Talk by Meriel Fishwick, CEO of the Devon cancer charity FORCE
In March Exeter Branch welcomed Meriel Fishwick, Chief Executive of Devon-based cancer charity FORCE, to our meeting on Zoom. This charity works throughout Devon, providing support to people who have a diagnosis of cancer, normally relying on personal contact and individual one-to-one counselling, therapy, massage, exercise classes, craft groups, outreach services and so on. Meriel’s presentation focused on the significant impact that the pandemic has had on the work of this charity over the past two years.
Those with a cancer diagnosis face a double whammy as immuno-suppressed people are in particular danger from coronavirus, so it took a great deal of creativity to continue to make support accessible. However, Meriel explained, some services were made available on line within one week of lockdown – not the same as their usual ‘hands-on’ approach, but individual contact and discussion was still possible at a time when so many were in need of help. For example, consultants were offered the opportunity to speak on-line or by telephone with their patients at the FORCE centre which is located in a quiet spot on the Wonford Hospital site. Staff at FORCE all had to work from home during lockdown and for some this meant learning new skills.
What did FORCE as an organisation learn from these major challenges? Meriel reported that many team members benefited from new skills and stayed with FORCE instead of looking for other jobs; some complementary therapists for example became Zoom trainees and are still ready to return to their initial role when times permit. Also, by increasing its presence on-line FORCE was able to reach some people it had not been in touch with before – mainly younger people who are used to using on-line services.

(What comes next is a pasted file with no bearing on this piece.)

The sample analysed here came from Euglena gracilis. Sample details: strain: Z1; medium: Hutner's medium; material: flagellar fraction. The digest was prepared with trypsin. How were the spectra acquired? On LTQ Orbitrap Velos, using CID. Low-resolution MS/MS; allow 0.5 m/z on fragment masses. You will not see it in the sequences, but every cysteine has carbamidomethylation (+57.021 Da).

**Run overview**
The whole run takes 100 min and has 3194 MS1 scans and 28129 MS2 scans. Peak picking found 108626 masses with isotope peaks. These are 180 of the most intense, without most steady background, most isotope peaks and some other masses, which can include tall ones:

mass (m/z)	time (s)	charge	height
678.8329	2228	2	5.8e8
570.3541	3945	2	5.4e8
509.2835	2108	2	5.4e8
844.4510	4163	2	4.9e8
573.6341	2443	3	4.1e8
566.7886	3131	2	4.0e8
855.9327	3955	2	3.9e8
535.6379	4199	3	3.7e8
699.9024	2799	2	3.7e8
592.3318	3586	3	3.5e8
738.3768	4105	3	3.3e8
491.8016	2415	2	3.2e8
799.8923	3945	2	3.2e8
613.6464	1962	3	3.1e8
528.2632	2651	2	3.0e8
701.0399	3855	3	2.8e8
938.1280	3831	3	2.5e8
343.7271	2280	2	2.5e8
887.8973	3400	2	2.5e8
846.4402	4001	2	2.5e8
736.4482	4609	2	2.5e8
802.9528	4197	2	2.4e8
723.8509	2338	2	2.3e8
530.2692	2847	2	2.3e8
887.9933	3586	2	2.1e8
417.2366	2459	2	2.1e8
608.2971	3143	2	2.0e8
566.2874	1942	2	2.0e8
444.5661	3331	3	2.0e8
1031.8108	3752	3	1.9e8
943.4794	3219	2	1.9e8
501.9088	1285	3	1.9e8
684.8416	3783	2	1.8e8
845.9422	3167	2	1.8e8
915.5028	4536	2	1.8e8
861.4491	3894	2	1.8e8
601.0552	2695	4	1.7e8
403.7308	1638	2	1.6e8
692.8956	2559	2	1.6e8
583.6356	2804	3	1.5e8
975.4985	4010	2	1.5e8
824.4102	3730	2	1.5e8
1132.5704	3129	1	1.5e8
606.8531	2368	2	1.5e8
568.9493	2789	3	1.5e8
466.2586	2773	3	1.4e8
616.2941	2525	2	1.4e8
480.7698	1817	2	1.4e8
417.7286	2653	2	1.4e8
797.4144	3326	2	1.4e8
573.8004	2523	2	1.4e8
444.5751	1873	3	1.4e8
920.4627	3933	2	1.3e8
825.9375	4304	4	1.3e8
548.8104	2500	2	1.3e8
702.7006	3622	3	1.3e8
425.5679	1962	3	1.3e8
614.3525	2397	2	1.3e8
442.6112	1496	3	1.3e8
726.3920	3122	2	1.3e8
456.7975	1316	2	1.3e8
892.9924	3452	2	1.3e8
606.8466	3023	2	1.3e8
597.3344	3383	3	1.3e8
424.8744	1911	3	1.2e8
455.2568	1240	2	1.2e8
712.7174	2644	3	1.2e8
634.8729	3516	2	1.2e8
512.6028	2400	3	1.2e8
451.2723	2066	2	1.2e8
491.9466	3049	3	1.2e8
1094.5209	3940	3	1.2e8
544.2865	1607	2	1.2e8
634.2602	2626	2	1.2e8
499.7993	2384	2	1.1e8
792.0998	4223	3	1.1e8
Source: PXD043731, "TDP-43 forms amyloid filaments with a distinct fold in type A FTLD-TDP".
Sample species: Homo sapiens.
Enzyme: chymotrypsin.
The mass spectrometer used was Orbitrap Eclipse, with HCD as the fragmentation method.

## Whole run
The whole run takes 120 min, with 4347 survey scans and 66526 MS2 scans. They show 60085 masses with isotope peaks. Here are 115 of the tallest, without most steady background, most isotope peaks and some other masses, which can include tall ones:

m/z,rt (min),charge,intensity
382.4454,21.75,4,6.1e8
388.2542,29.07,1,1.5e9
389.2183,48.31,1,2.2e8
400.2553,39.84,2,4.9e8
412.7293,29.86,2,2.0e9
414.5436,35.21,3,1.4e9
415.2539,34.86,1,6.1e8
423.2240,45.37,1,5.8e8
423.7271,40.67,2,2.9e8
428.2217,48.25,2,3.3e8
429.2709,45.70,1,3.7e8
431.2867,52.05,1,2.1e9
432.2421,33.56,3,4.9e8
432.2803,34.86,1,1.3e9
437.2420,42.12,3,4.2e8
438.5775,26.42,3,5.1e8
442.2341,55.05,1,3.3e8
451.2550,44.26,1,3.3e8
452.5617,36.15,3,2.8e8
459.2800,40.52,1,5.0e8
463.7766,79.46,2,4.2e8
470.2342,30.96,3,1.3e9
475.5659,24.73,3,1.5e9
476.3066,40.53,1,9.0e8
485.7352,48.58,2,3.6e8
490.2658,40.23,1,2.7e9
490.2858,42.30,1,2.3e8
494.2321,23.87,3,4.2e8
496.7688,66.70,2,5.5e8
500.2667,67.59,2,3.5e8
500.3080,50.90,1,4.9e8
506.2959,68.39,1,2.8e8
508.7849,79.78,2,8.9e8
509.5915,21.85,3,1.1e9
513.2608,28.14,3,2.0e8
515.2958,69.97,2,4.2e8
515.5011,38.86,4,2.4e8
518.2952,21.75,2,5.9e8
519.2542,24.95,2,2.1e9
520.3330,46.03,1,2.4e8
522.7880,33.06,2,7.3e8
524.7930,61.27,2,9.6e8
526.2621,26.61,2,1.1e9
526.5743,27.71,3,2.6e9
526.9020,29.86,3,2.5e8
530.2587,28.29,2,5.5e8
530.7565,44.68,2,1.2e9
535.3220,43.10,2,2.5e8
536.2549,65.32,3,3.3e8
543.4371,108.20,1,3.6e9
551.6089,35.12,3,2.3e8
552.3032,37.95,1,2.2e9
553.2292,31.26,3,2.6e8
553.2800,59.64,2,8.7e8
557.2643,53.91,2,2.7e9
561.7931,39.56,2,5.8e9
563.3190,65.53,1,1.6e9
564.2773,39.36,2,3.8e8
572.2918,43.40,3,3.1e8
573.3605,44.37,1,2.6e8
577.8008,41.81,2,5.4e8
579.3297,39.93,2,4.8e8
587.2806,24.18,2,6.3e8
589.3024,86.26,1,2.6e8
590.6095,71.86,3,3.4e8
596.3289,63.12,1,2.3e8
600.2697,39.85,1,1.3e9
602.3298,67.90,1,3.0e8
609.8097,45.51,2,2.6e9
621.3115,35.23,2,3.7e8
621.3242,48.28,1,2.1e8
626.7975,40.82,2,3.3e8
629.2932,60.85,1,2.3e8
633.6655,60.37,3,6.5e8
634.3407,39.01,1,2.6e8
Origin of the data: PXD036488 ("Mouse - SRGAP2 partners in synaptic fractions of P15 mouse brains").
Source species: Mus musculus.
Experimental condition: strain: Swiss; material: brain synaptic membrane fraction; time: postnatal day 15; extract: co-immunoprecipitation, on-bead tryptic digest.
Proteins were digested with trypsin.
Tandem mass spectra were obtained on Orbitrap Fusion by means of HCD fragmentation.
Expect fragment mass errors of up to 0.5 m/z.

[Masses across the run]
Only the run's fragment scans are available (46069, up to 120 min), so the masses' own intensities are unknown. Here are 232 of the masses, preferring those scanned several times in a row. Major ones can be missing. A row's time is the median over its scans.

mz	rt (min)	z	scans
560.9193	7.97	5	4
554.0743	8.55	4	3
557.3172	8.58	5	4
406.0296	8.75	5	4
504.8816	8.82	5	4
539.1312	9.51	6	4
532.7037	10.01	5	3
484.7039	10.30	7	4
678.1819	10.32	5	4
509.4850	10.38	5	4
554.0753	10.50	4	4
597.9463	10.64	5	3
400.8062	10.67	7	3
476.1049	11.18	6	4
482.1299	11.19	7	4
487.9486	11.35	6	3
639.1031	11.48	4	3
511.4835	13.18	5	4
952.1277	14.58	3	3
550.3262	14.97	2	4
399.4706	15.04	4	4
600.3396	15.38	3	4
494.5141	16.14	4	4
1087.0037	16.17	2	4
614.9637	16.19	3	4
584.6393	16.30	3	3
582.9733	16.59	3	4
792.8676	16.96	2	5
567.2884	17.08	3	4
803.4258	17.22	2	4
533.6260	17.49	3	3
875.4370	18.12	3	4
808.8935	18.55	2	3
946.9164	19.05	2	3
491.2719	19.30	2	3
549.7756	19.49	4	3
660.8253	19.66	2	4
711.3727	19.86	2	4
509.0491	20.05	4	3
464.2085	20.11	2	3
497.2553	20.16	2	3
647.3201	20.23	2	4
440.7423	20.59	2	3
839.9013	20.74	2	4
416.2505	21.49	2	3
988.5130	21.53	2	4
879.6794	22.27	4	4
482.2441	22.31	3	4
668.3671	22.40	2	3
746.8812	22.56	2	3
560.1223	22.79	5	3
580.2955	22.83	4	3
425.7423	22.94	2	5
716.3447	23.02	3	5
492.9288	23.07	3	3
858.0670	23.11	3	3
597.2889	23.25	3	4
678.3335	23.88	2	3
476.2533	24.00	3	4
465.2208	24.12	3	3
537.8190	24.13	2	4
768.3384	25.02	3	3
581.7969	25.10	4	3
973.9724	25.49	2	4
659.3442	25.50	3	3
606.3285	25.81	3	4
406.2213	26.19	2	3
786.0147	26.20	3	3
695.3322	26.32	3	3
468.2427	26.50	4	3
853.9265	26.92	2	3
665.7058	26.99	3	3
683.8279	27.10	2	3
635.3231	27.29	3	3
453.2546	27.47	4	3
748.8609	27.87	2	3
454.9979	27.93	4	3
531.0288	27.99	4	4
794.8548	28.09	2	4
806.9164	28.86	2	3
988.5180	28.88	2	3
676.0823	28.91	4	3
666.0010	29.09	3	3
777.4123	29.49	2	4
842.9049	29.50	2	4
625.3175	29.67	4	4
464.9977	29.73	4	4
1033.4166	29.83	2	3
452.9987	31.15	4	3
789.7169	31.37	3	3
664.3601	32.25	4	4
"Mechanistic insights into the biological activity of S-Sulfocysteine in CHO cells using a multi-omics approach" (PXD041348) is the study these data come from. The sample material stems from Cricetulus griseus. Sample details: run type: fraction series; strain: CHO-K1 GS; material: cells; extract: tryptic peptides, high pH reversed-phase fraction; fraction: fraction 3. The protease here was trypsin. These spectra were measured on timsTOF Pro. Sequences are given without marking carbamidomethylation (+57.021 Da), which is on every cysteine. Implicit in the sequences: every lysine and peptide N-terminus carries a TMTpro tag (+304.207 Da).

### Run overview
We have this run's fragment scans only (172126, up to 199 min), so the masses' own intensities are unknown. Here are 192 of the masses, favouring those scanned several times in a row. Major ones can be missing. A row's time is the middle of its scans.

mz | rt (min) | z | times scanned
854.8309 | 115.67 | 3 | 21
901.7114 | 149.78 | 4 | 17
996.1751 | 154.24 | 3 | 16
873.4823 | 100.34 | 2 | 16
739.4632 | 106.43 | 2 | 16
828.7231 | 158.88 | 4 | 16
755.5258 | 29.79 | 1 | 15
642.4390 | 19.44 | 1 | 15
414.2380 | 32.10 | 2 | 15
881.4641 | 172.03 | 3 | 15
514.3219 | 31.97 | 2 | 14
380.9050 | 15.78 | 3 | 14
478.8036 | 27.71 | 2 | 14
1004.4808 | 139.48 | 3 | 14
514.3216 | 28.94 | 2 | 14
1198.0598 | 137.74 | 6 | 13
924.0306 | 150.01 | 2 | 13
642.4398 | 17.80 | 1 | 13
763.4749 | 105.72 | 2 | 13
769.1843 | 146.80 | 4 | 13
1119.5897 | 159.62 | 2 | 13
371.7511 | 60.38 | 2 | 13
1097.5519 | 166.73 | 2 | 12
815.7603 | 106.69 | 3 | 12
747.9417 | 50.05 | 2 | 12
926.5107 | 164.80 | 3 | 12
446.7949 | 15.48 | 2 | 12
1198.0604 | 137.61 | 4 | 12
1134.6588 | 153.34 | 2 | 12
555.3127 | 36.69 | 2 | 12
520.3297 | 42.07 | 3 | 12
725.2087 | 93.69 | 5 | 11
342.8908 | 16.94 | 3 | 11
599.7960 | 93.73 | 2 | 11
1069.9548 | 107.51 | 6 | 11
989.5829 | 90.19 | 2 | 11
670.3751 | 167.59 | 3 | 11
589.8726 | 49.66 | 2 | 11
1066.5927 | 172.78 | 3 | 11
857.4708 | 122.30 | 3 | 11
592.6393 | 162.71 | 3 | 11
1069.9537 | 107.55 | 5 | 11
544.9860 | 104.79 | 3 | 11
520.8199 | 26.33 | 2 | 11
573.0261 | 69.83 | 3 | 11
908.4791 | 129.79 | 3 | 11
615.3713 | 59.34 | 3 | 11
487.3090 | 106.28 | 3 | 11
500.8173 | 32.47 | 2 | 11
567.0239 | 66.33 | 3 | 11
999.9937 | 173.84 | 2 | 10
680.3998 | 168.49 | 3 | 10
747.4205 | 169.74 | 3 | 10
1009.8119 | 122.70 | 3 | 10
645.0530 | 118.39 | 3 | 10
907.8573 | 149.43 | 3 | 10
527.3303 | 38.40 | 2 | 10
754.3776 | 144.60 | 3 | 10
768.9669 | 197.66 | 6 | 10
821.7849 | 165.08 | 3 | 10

Today, as the pandemic eases, FORCE uses a mix of some face-to-face meetings, together with telephone calls and Zoom. It is important to make a personal link first, wherever possible, said Meriel, and to follow this by creating opportunities for peer support and for friendships to develop. There are many challenges remaining, as FORCE seeks to continue to support research into cancer, to resume its outreach services to rural towns in Devon, to address the psychological and other needs of people who have waited a long time for a diagnosis due to the pandemic, and to support those young cancer patients who have become particularly anxious during lockdown.
Funding is now a huge issue as, without fundraising for so long, the deficit is growing, and hope is pinned on a National Lottery bid – for which we wished them success. We thanked Meriel for her wide-ranging talk and were glad to make a donation to FORCE (Friends of the Oncology and Radiotherapy Centre in Exeter).